When will we go back to normal?
Depends on your definition of normal
Heyooo….so on Thursday I’m doing a webinar with my friends at SecFi. If you’ve been granted equity at the company you work for, then get ya popcorn ready and come jam with us!
Why attend? Because knowing what to do with startup equity can be tough. That’s why I’ve become a vocal advocate of planning around equity. I’ll share my story, lessons learned, and humble recommendations for all those in the startup community. And the Secfi Wealth team will share how to take action today to make a plan for your finances, and be prepared for an IPO.
Yikes! This is one of the rare graphs where up and to the right is a BAD thing.
Oh - and keep in mind, this is just indicative of the companies who COULD raise... the reality is undoubtably much worse after you factor in the inherent survivorship bias.
Three high level takeaways from Carta’s State of Private Markets Q1 2023 Report:
Down rounds spiked in frequency: Just shy of 20% of all venture investments in Q1 were down rounds, the highest proportion since at least 2018.
This was only 5% a year ago.
So the proportion of down rounds has almost quadrupled…
More companies chose bridge rounds: For companies ranging from Series A to Series C, bridge rounds emerged as an increasingly attractive option. At least 40% of all investments in Series A and Series B companies were bridge rounds in Q1, the highest figures of the 2020s.
In my opinion, many of these bridge rounds are going to be expensive call options on COVID fundraising craziness coming back.
The sooner that founders accept that 2020 and 2021 were an aberration, not the norm, the faster they can go back to operating in reality.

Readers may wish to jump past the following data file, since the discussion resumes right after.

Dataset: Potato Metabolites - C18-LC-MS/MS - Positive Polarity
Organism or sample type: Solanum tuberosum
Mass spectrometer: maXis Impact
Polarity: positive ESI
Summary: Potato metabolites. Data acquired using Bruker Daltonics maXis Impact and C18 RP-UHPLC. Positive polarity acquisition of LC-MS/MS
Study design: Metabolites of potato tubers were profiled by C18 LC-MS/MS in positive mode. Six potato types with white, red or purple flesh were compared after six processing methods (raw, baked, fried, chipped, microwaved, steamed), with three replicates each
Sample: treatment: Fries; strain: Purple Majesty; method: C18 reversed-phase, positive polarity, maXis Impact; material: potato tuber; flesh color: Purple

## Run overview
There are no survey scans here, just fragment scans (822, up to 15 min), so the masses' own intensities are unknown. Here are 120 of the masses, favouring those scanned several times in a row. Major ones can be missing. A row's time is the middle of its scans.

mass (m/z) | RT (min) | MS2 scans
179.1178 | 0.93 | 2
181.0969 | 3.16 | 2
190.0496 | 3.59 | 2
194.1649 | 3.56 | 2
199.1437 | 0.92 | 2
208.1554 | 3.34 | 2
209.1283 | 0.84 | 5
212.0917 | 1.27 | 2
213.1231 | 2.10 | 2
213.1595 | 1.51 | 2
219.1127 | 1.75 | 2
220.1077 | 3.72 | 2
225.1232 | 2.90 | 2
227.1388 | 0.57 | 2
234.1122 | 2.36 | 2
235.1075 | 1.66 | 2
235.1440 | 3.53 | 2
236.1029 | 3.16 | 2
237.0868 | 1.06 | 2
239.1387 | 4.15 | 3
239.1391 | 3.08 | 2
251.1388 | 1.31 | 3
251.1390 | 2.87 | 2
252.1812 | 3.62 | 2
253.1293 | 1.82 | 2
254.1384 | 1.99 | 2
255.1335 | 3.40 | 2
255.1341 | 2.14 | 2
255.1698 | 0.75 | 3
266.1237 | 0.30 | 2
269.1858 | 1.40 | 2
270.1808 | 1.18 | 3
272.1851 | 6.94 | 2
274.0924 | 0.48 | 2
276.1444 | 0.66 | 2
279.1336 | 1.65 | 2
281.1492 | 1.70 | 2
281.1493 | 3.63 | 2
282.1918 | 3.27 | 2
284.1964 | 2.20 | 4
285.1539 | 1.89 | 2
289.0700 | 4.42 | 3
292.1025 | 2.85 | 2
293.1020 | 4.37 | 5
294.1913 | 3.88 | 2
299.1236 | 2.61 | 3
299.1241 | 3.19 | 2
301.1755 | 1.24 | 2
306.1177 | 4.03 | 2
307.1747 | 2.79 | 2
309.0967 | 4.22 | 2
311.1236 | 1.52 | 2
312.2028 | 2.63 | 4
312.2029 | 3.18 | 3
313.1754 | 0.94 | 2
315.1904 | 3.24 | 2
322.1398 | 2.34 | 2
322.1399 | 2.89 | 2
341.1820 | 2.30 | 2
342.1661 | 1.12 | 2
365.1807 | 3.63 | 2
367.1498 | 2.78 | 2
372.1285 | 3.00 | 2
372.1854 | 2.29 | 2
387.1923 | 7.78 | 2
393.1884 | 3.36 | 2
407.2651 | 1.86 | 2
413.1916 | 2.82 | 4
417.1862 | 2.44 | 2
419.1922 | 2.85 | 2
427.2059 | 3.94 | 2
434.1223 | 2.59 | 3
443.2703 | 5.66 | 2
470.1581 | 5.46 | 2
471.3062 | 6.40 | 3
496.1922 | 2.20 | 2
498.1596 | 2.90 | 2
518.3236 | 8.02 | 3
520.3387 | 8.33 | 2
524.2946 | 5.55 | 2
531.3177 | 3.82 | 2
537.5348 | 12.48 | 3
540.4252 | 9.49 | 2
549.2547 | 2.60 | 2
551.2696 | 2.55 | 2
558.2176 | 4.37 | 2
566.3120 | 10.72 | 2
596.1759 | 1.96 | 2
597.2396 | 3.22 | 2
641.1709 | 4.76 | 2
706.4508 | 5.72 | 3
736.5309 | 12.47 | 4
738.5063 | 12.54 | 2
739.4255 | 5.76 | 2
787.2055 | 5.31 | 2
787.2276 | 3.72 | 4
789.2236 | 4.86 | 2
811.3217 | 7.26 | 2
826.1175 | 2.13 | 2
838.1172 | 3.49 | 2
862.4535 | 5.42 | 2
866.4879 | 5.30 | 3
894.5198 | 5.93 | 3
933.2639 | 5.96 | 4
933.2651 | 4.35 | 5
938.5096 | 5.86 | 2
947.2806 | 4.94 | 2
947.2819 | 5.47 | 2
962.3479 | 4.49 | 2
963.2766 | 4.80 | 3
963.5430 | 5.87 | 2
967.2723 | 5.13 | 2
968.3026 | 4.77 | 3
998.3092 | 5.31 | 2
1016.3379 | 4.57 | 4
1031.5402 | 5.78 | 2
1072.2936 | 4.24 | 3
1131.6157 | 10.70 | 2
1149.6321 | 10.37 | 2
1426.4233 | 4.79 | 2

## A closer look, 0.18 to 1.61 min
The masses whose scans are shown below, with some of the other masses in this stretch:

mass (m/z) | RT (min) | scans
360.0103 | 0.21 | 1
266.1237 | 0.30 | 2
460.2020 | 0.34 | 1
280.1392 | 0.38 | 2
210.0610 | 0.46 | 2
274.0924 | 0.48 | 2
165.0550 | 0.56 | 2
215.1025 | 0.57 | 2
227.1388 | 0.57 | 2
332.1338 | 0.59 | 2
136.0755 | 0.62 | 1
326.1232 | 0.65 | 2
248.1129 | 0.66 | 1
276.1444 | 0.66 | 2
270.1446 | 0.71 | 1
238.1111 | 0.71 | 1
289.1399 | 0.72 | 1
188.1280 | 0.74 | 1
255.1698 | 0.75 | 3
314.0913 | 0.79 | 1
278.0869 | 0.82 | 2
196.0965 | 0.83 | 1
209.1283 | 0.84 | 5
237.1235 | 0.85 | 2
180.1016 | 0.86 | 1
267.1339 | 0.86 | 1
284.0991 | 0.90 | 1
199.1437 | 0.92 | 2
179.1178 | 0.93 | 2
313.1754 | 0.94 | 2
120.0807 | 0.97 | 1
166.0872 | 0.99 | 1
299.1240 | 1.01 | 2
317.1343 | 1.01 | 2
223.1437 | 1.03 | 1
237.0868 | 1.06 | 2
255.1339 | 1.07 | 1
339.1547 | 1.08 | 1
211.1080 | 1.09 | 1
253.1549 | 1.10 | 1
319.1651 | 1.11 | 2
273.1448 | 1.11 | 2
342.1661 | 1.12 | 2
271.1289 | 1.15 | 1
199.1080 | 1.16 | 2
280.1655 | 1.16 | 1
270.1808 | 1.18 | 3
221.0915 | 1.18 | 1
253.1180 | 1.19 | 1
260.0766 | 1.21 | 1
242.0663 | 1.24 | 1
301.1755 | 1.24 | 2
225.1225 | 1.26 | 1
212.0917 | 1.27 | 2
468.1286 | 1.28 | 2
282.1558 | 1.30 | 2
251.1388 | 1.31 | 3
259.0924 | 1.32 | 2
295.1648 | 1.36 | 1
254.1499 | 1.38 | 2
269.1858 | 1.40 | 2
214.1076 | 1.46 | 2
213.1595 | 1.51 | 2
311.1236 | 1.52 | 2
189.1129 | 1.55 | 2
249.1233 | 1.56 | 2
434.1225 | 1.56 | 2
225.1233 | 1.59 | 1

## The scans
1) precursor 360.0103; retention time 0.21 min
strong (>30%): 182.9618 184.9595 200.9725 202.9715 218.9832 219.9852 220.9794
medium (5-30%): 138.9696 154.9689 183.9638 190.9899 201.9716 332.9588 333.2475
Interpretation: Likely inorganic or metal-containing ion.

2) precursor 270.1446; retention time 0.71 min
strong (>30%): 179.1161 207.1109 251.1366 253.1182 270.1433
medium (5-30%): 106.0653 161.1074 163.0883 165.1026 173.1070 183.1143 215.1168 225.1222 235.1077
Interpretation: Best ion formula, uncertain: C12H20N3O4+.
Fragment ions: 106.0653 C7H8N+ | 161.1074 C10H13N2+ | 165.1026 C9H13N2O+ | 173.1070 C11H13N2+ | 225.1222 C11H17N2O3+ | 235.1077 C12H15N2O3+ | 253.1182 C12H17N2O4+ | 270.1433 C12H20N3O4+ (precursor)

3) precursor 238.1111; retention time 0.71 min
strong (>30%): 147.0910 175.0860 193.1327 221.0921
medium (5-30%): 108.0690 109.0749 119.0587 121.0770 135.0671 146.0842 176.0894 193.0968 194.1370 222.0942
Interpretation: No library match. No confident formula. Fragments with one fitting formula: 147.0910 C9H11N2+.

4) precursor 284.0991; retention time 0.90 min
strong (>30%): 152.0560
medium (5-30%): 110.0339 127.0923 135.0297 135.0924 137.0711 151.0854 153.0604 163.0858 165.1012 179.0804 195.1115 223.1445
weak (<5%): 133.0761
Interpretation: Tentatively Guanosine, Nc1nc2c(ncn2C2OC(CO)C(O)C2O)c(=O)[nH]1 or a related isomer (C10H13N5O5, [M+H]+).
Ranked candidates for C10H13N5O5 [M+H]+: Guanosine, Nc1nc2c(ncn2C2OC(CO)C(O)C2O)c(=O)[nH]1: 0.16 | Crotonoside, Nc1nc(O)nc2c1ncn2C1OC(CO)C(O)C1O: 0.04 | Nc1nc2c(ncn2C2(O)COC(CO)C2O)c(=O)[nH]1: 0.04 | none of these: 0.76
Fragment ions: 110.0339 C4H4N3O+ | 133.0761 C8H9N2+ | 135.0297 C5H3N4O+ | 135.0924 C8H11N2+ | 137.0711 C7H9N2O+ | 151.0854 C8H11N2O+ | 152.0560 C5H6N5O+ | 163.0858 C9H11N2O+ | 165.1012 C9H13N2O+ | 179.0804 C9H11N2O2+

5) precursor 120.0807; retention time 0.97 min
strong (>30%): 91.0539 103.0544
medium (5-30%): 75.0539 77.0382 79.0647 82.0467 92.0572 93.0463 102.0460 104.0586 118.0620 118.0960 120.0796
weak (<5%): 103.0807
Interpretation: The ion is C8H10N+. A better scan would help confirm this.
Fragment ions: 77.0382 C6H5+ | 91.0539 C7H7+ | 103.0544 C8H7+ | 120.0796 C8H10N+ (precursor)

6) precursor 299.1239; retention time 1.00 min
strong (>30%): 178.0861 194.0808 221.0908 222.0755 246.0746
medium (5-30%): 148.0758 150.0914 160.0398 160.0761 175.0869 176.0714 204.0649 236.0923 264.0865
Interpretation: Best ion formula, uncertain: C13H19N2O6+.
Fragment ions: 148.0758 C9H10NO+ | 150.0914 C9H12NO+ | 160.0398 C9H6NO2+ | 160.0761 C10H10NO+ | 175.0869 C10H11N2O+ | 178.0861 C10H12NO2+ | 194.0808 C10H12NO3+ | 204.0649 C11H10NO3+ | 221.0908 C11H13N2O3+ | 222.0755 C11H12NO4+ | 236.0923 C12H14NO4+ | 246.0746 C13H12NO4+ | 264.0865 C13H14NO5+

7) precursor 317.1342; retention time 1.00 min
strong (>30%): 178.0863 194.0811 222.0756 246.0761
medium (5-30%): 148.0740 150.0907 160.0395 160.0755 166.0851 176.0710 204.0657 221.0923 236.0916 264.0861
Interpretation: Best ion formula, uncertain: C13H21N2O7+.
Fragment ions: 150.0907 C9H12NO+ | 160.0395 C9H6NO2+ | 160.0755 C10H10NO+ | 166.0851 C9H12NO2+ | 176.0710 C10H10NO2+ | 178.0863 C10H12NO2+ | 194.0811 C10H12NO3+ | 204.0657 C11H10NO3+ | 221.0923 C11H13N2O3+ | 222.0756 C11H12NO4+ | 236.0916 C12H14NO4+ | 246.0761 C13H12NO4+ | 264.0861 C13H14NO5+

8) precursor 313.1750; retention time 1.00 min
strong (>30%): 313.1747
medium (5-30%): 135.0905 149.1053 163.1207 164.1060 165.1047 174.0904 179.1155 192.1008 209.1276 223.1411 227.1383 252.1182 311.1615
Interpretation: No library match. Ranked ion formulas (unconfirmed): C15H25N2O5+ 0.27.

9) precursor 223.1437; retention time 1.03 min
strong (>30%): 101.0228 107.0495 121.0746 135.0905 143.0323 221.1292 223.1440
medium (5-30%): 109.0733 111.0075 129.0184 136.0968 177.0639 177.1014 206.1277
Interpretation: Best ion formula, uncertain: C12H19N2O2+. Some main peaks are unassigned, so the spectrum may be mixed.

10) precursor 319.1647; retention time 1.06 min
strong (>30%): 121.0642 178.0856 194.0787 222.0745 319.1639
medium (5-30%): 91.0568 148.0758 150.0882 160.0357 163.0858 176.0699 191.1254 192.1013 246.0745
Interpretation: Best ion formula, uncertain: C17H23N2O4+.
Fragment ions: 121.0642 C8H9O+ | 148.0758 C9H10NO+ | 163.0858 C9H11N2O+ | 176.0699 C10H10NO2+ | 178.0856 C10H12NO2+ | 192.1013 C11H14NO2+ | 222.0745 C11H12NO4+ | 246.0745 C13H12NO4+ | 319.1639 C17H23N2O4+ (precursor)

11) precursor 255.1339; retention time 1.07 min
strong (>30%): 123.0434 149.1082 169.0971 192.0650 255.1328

Startup M&A bounced back: The number of venture-backed companies that were acquired or merged with another company increased by 20% in Q1 compared to Q4 2022, with 57% of those M&A deals valued at $10 million or less.
I read this as “a lot of early stage companies who were unable to prove product market fit are now looking for an acqui-hire off ramp.”
I predict there’s going to be a whole population of founders who are resting and vesting in new landing spots who will reemerge back on the market to build something new in the next 18 months
So the next natural question is… are we done yet?
Not quite. As you can see, the changes in valuation have only partially worked their way through the system.
You can think of the public markets as the fastest to react to changes in the macro environment. If you believe the market is efficient, changes should be priced in automatically.
But it takes longer for illiquid private companies to catalyze the reality of the outside world.
As a private company you have the luxury of delaying your date with reality by way of hiring freezes and layoffs to preserve cash, in addition to bridge loans and credit facilities to bolster your dying balance sheet. But eventually you have to go back out into the markets to refill the tank.
That delay in catalyzing the outside work plays out in the average time between rounds. You can see the stretching of the waist band below.
But time waits for no man, or Series C startup.
Now, the good news is it looks like late stage Series D companies have largely come around to accepting the new world order. But Seed and Series A companies are still jockeying for the few premium valuations that are up for grabs.
I think this is the best chart CB Insights has put out in a while.
Crazy to think some of these companies have been growing revenue 50%, even 75% or more y/y since ipo… But their valuations are going in the other direction. Very indicative of the loco times we were in (H/T @asanwal).
So at the end of the day… when we go back to normal?
Probably as soon as we choose to.
The problem is, it wont’ be “the normal” people want.
What I’ve Been Reading
Every week I tune into my pseudonymous friend OnlyCFO’s musing on:
Public company learnings
If you work somewhere at the crossroads of finance, strategy and SaaS, this is where all the cool people hang out.
Janelle Tang (writer of) shared the above graph on Twitter. As you can see, historically anything over 10x revenue is considered funny business.
“There’s no such thing as the perfect water bott—”